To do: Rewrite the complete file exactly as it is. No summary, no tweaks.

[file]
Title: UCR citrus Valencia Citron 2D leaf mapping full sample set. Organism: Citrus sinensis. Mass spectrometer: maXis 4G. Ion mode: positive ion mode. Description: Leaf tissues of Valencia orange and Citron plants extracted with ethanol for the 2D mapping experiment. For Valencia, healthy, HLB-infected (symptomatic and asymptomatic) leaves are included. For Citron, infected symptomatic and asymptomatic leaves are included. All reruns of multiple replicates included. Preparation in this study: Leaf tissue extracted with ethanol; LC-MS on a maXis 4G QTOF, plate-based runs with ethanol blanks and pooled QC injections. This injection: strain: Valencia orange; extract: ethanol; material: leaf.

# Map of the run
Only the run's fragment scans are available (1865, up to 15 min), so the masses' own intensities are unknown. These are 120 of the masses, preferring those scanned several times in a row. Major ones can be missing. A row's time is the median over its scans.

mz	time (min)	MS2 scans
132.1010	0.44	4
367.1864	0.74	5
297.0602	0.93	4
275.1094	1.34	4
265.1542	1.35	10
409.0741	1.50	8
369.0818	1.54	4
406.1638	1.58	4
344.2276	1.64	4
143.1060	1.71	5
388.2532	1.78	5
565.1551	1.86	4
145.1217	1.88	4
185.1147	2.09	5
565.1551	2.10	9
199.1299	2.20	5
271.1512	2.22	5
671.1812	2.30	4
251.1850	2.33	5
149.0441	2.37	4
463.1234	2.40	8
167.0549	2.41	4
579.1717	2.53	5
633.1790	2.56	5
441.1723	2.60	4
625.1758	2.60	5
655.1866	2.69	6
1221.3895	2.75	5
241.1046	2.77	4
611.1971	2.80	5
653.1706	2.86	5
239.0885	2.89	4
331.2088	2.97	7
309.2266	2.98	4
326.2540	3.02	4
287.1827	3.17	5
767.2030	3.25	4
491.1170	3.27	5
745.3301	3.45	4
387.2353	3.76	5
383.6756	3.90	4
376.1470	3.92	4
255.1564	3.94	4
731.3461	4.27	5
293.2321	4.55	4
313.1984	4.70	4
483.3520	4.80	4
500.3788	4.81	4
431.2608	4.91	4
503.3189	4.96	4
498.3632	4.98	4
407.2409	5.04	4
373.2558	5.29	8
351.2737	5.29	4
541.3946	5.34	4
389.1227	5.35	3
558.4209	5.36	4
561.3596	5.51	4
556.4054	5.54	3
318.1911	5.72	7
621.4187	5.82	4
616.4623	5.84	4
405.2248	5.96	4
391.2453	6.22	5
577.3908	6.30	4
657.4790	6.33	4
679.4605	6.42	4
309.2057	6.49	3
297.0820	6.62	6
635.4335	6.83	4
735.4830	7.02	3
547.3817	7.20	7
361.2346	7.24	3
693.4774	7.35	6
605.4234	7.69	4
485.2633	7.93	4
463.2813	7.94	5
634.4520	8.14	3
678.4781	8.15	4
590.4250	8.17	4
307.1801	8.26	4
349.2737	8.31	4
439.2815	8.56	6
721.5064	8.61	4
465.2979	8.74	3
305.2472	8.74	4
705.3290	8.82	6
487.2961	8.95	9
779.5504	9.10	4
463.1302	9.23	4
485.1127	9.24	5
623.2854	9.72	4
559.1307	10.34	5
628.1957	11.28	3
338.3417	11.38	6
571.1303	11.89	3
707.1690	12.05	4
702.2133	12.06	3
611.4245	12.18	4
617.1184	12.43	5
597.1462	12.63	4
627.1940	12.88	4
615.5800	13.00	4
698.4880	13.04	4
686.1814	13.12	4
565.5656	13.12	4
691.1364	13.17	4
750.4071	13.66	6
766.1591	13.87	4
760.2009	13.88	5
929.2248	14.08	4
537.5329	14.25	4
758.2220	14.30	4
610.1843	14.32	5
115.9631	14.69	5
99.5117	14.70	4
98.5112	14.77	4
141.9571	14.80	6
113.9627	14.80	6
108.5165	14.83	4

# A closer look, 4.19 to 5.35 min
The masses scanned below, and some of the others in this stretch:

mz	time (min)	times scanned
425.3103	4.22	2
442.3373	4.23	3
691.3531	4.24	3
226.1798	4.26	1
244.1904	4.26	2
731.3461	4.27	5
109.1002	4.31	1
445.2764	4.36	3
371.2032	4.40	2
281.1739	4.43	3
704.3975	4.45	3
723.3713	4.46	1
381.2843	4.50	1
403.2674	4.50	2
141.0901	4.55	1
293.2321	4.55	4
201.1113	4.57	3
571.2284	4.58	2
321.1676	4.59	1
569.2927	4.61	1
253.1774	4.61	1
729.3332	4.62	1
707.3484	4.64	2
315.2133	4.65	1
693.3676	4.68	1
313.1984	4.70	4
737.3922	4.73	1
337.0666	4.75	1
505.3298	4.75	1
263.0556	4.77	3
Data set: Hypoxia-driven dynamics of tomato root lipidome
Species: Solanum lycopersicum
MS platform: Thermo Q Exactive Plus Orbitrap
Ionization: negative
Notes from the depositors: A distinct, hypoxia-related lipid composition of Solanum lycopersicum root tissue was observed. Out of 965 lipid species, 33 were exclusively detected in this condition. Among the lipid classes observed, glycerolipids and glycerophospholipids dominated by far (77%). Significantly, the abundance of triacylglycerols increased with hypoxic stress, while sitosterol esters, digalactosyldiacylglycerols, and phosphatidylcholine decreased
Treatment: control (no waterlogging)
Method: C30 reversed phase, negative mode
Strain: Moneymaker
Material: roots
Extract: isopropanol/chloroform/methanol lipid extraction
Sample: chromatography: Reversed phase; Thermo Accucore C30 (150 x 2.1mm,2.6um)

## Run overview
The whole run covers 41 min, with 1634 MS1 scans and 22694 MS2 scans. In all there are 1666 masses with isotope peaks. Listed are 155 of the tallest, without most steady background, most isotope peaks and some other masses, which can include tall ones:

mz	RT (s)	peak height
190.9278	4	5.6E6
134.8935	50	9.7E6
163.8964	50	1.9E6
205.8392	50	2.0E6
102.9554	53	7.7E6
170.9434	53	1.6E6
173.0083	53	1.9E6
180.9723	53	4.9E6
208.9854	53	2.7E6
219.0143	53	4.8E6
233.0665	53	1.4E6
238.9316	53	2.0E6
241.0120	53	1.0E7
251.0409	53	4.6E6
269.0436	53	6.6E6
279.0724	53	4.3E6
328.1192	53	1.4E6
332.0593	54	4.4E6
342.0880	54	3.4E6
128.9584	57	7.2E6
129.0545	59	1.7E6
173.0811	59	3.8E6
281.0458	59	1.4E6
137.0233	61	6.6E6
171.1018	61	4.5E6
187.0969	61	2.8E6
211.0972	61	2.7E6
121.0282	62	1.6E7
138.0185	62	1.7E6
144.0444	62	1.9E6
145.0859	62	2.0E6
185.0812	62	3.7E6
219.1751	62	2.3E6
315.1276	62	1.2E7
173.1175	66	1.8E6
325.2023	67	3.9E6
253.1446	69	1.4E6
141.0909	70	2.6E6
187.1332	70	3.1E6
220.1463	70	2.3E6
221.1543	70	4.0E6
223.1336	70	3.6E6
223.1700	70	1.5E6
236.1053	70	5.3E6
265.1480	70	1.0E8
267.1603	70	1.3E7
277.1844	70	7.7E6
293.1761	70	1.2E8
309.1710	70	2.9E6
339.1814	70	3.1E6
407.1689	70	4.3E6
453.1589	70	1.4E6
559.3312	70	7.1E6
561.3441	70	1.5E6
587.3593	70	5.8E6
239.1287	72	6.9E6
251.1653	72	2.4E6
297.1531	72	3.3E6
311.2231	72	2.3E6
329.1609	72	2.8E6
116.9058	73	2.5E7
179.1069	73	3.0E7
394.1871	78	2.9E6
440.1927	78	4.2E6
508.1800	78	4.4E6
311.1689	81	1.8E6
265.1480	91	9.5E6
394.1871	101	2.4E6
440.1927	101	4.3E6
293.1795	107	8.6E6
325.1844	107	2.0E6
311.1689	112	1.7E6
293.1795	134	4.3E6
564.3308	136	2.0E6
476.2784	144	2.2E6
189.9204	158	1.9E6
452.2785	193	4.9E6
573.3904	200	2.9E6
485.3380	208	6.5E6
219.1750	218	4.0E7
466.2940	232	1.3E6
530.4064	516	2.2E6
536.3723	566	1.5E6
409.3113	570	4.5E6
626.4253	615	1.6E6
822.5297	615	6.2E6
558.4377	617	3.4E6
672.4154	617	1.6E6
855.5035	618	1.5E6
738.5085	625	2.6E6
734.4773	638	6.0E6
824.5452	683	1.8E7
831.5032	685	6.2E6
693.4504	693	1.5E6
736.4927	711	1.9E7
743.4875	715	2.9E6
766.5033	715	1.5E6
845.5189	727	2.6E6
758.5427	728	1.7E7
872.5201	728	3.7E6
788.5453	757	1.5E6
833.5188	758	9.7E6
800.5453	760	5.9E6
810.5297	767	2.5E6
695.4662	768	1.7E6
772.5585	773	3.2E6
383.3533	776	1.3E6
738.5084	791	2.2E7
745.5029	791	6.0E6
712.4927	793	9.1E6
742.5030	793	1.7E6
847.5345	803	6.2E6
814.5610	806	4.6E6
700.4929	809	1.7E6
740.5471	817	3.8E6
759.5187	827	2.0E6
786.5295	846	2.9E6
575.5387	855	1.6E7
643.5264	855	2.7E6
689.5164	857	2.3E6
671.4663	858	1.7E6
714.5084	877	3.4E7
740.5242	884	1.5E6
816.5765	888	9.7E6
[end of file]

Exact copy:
Title: UCR citrus Valencia Citron 2D leaf mapping full sample set. Organism: Citrus sinensis. Mass spectrometer: maXis 4G. Ion mode: positive ion mode. Description: Leaf tissues of Valencia orange and Citron plants extracted with ethanol for the 2D mapping experiment. For Valencia, healthy, HLB-infected (symptomatic and asymptomatic) leaves are included. For Citron, infected symptomatic and asymptomatic leaves are included. All reruns of multiple replicates included. Preparation in this study: Leaf tissue extracted with ethanol; LC-MS on a maXis 4G QTOF, plate-based runs with ethanol blanks and pooled QC injections. This injection: strain: Valencia orange; extract: ethanol; material: leaf.

# Map of the run
Only the run's fragment scans are available (1865, up to 15 min), so the masses' own intensities are unknown. These are 120 of the masses, preferring those scanned several times in a row. Major ones can be missing. A row's time is the median over its scans.

mz	time (min)	MS2 scans
132.1010	0.44	4
367.1864	0.74	5
297.0602	0.93	4
275.1094	1.34	4
265.1542	1.35	10
409.0741	1.50	8
369.0818	1.54	4
406.1638	1.58	4
344.2276	1.64	4
143.1060	1.71	5
388.2532	1.78	5
565.1551	1.86	4
145.1217	1.88	4
185.1147	2.09	5
565.1551	2.10	9
199.1299	2.20	5
271.1512	2.22	5
671.1812	2.30	4
251.1850	2.33	5
149.0441	2.37	4
463.1234	2.40	8
167.0549	2.41	4
579.1717	2.53	5
633.1790	2.56	5
441.1723	2.60	4
625.1758	2.60	5
655.1866	2.69	6
1221.3895	2.75	5
241.1046	2.77	4
611.1971	2.80	5
653.1706	2.86	5
239.0885	2.89	4
331.2088	2.97	7
309.2266	2.98	4
326.2540	3.02	4
287.1827	3.17	5
767.2030	3.25	4
491.1170	3.27	5
745.3301	3.45	4
387.2353	3.76	5
383.6756	3.90	4
376.1470	3.92	4
255.1564	3.94	4
731.3461	4.27	5
293.2321	4.55	4
313.1984	4.70	4
483.3520	4.80	4
500.3788	4.81	4
431.2608	4.91	4
503.3189	4.96	4
498.3632	4.98	4
407.2409	5.04	4
373.2558	5.29	8
351.2737	5.29	4
541.3946	5.34	4
389.1227	5.35	3
558.4209	5.36	4
561.3596	5.51	4
556.4054	5.54	3
318.1911	5.72	7
621.4187	5.82	4
616.4623	5.84	4
405.2248	5.96	4
391.2453	6.22	5
577.3908	6.30	4
657.4790	6.33	4
679.4605	6.42	4
309.2057	6.49	3
297.0820	6.62	6
635.4335	6.83	4
735.4830	7.02	3
547.3817	7.20	7
361.2346	7.24	3
693.4774	7.35	6
605.4234	7.69	4
485.2633	7.93	4
463.2813	7.94	5
634.4520	8.14	3
678.4781	8.15	4
590.4250	8.17	4
307.1801	8.26	4
349.2737	8.31	4
439.2815	8.56	6
721.5064	8.61	4
465.2979	8.74	3
305.2472	8.74	4
705.3290	8.82	6
487.2961	8.95	9
779.5504	9.10	4
463.1302	9.23	4
485.1127	9.24	5
623.2854	9.72	4
559.1307	10.34	5
628.1957	11.28	3
338.3417	11.38	6
571.1303	11.89	3
707.1690	12.05	4
702.2133	12.06	3
611.4245	12.18	4
617.1184	12.43	5
597.1462	12.63	4
627.1940	12.88	4
615.5800	13.00	4
698.4880	13.04	4
686.1814	13.12	4
565.5656	13.12	4
691.1364	13.17	4
750.4071	13.66	6
766.1591	13.87	4
760.2009	13.88	5
929.2248	14.08	4
537.5329	14.25	4
758.2220	14.30	4
610.1843	14.32	5
115.9631	14.69	5
99.5117	14.70	4
98.5112	14.77	4
141.9571	14.80	6
113.9627	14.80	6
108.5165	14.83	4

# A closer look, 4.19 to 5.35 min
The masses scanned below, and some of the others in this stretch:

mz	time (min)	times scanned
425.3103	4.22	2
442.3373	4.23	3
691.3531	4.24	3
226.1798	4.26	1
244.1904	4.26	2
731.3461	4.27	5
109.1002	4.31	1
445.2764	4.36	3
371.2032	4.40	2
281.1739	4.43	3
704.3975	4.45	3
723.3713	4.46	1
381.2843	4.50	1
403.2674	4.50	2
141.0901	4.55	1
293.2321	4.55	4
201.1113	4.57	3
571.2284	4.58	2
321.1676	4.59	1
569.2927	4.61	1
253.1774	4.61	1
729.3332	4.62	1
707.3484	4.64	2
315.2133	4.65	1
693.3676	4.68	1
313.1984	4.70	4
737.3922	4.73	1
337.0666	4.75	1
505.3298	4.75	1
263.0556	4.77	3
Data set: Hypoxia-driven dynamics of tomato root lipidome
Species: Solanum lycopersicum
MS platform: Thermo Q Exactive Plus Orbitrap
Ionization: negative
Notes from the depositors: A distinct, hypoxia-related lipid composition of Solanum lycopersicum root tissue was observed. Out of 965 lipid species, 33 were exclusively detected in this condition. Among the lipid classes observed, glycerolipids and glycerophospholipids dominated by far (77%). Significantly, the abundance of triacylglycerols increased with hypoxic stress, while sitosterol esters, digalactosyldiacylglycerols, and phosphatidylcholine decreased
Treatment: control (no waterlogging)
Method: C30 reversed phase, negative mode
Strain: Moneymaker
Material: roots
Extract: isopropanol/chloroform/methanol lipid extraction
Sample: chromatography: Reversed phase; Thermo Accucore C30 (150 x 2.1mm,2.6um)

## Run overview
The whole run covers 41 min, with 1634 MS1 scans and 22694 MS2 scans. In all there are 1666 masses with isotope peaks. Listed are 155 of the tallest, without most steady background, most isotope peaks and some other masses, which can include tall ones:

mz	RT (s)	peak height
190.9278	4	5.6E6
134.8935	50	9.7E6
163.8964	50	1.9E6
205.8392	50	2.0E6
102.9554	53	7.7E6
170.9434	53	1.6E6
173.0083	53	1.9E6
180.9723	53	4.9E6
208.9854	53	2.7E6
219.0143	53	4.8E6
233.0665	53	1.4E6
238.9316	53	2.0E6
241.0120	53	1.0E7
251.0409	53	4.6E6
269.0436	53	6.6E6
279.0724	53	4.3E6
328.1192	53	1.4E6
332.0593	54	4.4E6
342.0880	54	3.4E6
128.9584	57	7.2E6
129.0545	59	1.7E6
173.0811	59	3.8E6
281.0458	59	1.4E6
137.0233	61	6.6E6
171.1018	61	4.5E6
187.0969	61	2.8E6
211.0972	61	2.7E6
121.0282	62	1.6E7
138.0185	62	1.7E6
144.0444	62	1.9E6
145.0859	62	2.0E6
185.0812	62	3.7E6
219.1751	62	2.3E6
315.1276	62	1.2E7
173.1175	66	1.8E6
325.2023	67	3.9E6
253.1446	69	1.4E6
141.0909	70	2.6E6
187.1332	70	3.1E6
220.1463	70	2.3E6
221.1543	70	4.0E6
223.1336	70	3.6E6
223.1700	70	1.5E6
236.1053	70	5.3E6
265.1480	70	1.0E8
267.1603	70	1.3E7
277.1844	70	7.7E6
293.1761	70	1.2E8
309.1710	70	2.9E6
339.1814	70	3.1E6
407.1689	70	4.3E6
453.1589	70	1.4E6
559.3312	70	7.1E6
561.3441	70	1.5E6
587.3593	70	5.8E6
239.1287	72	6.9E6
251.1653	72	2.4E6
297.1531	72	3.3E6
311.2231	72	2.3E6
329.1609	72	2.8E6
116.9058	73	2.5E7
179.1069	73	3.0E7
394.1871	78	2.9E6
440.1927	78	4.2E6
508.1800	78	4.4E6
311.1689	81	1.8E6
265.1480	91	9.5E6
394.1871	101	2.4E6
440.1927	101	4.3E6
293.1795	107	8.6E6
325.1844	107	2.0E6
311.1689	112	1.7E6
293.1795	134	4.3E6
564.3308	136	2.0E6
476.2784	144	2.2E6
189.9204	158	1.9E6
452.2785	193	4.9E6
573.3904	200	2.9E6
485.3380	208	6.5E6
219.1750	218	4.0E7
466.2940	232	1.3E6
530.4064	516	2.2E6
536.3723	566	1.5E6
409.3113	570	4.5E6
626.4253	615	1.6E6
822.5297	615	6.2E6
558.4377	617	3.4E6
672.4154	617	1.6E6
855.5035	618	1.5E6
738.5085	625	2.6E6
734.4773	638	6.0E6
824.5452	683	1.8E7
831.5032	685	6.2E6
693.4504	693	1.5E6
736.4927	711	1.9E7
743.4875	715	2.9E6
766.5033	715	1.5E6
845.5189	727	2.6E6
758.5427	728	1.7E7
872.5201	728	3.7E6
788.5453	757	1.5E6
833.5188	758	9.7E6
800.5453	760	5.9E6
810.5297	767	2.5E6
695.4662	768	1.7E6
772.5585	773	3.2E6
383.3533	776	1.3E6
738.5084	791	2.2E7
745.5029	791	6.0E6
712.4927	793	9.1E6
742.5030	793	1.7E6
847.5345	803	6.2E6
814.5610	806	4.6E6
700.4929	809	1.7E6
740.5471	817	3.8E6
759.5187	827	2.0E6
786.5295	846	2.9E6
575.5387	855	1.6E7
643.5264	855	2.7E6
689.5164	857	2.3E6
671.4663	858	1.7E6
714.5084	877	3.4E7
740.5242	884	1.5E6
816.5765	888	9.7E6